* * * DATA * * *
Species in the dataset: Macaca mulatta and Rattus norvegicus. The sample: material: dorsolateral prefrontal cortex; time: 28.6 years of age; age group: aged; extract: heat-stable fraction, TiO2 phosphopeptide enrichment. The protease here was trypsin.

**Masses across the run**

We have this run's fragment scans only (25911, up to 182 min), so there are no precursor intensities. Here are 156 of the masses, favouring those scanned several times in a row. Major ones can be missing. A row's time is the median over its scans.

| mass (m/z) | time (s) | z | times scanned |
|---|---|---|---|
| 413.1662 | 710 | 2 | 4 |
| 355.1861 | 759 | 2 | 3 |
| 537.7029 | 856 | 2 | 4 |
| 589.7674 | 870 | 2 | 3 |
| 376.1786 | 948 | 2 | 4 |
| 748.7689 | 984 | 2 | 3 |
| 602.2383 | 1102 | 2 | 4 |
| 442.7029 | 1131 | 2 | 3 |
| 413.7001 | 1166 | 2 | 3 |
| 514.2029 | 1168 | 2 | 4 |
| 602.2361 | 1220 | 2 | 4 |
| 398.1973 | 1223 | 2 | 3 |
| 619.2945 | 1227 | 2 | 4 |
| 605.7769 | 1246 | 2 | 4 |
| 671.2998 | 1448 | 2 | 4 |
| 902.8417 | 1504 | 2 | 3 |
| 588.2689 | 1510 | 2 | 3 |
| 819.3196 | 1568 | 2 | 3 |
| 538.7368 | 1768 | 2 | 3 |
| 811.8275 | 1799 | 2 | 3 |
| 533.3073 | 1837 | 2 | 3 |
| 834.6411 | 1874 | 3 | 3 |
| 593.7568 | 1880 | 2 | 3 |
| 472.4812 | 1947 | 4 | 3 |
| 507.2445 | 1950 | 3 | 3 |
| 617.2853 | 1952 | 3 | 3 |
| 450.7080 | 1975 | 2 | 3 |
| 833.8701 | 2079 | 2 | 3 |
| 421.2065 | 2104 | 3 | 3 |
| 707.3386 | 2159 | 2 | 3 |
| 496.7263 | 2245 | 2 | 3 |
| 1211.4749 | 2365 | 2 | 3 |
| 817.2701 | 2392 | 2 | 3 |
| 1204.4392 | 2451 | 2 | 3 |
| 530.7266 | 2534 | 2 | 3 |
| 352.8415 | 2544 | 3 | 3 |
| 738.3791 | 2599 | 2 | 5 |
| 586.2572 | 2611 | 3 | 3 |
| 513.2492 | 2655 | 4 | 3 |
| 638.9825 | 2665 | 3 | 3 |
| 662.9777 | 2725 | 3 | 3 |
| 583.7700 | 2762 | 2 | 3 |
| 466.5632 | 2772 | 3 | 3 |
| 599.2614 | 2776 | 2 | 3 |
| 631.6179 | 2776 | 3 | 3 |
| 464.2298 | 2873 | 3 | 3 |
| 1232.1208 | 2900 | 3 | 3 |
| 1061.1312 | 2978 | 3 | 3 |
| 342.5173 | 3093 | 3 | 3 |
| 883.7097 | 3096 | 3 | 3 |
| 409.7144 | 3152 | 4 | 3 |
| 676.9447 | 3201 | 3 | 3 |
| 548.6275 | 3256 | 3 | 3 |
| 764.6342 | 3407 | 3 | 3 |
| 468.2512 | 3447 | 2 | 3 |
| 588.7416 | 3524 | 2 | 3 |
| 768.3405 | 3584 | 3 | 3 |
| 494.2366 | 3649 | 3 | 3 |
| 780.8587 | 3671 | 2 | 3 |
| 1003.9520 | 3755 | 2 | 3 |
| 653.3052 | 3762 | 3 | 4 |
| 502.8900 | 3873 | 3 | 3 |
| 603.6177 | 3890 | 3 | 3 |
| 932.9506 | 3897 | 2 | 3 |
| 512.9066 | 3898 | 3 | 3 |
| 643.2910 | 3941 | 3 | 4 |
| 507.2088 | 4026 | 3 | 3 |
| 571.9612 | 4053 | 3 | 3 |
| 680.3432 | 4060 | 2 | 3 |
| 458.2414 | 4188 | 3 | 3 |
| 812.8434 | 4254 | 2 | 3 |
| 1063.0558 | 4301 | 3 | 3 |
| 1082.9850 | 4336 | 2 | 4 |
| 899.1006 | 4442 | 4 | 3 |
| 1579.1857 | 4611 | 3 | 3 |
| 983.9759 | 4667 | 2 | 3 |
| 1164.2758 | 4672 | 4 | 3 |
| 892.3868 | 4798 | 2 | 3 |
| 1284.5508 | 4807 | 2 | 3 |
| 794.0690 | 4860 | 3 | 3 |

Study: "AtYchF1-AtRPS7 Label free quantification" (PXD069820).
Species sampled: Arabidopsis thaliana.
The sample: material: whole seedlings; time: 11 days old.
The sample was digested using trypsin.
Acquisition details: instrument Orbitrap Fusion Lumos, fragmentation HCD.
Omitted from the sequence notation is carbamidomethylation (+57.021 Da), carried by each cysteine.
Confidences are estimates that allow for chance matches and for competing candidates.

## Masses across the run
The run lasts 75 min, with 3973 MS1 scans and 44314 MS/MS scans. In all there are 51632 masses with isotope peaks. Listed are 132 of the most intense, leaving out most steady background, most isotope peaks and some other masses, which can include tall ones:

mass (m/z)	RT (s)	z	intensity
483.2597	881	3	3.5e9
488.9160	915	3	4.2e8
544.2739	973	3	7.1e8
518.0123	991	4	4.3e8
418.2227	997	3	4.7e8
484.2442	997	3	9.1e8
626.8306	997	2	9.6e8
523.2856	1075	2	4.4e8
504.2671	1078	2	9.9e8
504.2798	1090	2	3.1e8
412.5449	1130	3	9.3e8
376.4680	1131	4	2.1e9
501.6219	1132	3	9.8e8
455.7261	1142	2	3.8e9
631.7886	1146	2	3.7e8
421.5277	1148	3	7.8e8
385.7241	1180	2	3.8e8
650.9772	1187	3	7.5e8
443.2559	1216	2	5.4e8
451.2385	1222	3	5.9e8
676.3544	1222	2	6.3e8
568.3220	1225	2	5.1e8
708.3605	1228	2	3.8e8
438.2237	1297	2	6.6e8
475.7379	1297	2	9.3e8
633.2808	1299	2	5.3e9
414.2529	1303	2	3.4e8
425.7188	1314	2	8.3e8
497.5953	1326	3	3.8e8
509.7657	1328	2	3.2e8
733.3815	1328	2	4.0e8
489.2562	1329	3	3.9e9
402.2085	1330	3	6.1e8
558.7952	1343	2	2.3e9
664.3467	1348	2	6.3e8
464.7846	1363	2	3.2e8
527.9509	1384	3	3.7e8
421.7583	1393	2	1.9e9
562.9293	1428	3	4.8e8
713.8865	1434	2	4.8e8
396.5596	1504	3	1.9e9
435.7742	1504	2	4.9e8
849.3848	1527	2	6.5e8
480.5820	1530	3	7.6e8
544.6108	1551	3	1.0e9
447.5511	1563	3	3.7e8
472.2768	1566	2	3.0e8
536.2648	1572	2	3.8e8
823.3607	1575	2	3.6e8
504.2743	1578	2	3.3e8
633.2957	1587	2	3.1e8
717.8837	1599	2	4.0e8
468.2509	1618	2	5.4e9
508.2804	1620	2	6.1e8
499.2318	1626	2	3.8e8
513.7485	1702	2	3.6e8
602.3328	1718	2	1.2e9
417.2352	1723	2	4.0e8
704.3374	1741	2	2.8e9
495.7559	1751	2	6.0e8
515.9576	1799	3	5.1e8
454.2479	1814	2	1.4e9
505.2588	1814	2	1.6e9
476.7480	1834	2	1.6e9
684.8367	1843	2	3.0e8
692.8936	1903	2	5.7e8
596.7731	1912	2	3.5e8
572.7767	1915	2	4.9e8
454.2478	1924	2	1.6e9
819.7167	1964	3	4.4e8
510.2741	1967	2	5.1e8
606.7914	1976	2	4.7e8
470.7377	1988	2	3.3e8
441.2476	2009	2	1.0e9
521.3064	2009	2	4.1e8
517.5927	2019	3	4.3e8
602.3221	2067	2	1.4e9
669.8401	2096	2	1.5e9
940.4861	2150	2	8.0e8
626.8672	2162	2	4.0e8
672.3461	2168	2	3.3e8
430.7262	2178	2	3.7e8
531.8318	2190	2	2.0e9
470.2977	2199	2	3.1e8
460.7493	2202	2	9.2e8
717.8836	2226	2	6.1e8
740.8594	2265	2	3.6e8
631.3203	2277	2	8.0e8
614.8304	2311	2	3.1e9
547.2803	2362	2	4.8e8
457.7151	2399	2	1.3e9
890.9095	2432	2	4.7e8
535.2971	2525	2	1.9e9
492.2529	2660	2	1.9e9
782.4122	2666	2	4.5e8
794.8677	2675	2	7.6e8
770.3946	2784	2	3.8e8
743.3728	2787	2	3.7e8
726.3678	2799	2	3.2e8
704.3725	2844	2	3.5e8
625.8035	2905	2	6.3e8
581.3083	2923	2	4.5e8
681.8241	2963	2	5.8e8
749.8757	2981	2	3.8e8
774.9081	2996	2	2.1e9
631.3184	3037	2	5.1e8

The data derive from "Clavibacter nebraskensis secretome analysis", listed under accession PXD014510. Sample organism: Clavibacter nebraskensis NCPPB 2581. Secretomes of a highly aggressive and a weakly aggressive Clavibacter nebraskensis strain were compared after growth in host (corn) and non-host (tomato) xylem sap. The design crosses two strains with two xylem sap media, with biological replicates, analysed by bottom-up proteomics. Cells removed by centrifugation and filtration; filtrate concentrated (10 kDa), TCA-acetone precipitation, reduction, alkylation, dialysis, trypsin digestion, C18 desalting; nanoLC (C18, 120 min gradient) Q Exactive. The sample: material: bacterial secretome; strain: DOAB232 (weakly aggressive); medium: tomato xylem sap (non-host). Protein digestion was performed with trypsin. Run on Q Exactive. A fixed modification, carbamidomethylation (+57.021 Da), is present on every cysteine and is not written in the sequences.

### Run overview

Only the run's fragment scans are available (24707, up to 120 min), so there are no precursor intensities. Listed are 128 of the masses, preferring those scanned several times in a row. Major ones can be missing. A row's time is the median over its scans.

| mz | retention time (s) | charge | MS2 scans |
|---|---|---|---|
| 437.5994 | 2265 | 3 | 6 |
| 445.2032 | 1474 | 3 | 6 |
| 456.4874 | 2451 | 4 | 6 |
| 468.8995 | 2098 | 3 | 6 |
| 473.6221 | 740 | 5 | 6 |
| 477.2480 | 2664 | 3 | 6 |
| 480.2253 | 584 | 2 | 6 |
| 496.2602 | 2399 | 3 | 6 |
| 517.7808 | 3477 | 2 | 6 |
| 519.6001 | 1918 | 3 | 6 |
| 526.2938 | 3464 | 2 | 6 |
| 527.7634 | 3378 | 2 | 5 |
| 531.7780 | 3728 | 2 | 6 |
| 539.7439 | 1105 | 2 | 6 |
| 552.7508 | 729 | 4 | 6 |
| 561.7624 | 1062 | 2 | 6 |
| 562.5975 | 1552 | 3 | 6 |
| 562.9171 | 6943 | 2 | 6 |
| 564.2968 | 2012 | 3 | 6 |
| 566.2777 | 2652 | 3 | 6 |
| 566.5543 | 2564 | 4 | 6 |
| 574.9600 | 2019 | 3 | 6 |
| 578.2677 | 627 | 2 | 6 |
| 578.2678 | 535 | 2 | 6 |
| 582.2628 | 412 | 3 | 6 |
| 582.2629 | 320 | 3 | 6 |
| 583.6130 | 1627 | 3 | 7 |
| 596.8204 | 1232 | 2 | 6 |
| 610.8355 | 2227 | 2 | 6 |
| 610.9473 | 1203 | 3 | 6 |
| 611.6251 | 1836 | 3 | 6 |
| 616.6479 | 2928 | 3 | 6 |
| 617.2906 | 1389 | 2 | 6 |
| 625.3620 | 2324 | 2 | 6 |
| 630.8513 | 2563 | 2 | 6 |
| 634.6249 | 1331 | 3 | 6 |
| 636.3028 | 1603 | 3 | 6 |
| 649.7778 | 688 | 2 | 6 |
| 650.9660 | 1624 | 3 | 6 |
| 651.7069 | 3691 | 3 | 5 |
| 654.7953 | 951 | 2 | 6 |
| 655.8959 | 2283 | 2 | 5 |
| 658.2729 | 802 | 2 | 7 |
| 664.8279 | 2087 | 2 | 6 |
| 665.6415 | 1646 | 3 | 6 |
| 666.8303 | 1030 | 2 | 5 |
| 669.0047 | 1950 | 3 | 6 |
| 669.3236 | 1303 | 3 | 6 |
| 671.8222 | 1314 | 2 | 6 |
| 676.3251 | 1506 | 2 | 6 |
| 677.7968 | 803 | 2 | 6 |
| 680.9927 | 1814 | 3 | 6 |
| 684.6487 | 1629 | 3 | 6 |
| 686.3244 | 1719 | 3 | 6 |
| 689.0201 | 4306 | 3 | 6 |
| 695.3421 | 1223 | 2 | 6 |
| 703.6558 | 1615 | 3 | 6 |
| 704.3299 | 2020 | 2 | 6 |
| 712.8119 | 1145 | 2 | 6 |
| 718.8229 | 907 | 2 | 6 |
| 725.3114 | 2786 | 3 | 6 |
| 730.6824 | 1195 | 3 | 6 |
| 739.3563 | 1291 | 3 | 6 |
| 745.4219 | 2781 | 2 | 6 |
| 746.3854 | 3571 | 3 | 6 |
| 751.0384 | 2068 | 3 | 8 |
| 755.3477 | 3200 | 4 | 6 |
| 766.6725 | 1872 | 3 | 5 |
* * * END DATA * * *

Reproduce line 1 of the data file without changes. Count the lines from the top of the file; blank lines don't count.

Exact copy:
Species in the dataset: Macaca mulatta and Rattus norvegicus. The sample: material: dorsolateral prefrontal cortex; time: 28.6 years of age; age group: aged; extract: heat-stable fraction, TiO2 phosphopeptide enrichment. The protease here was trypsin.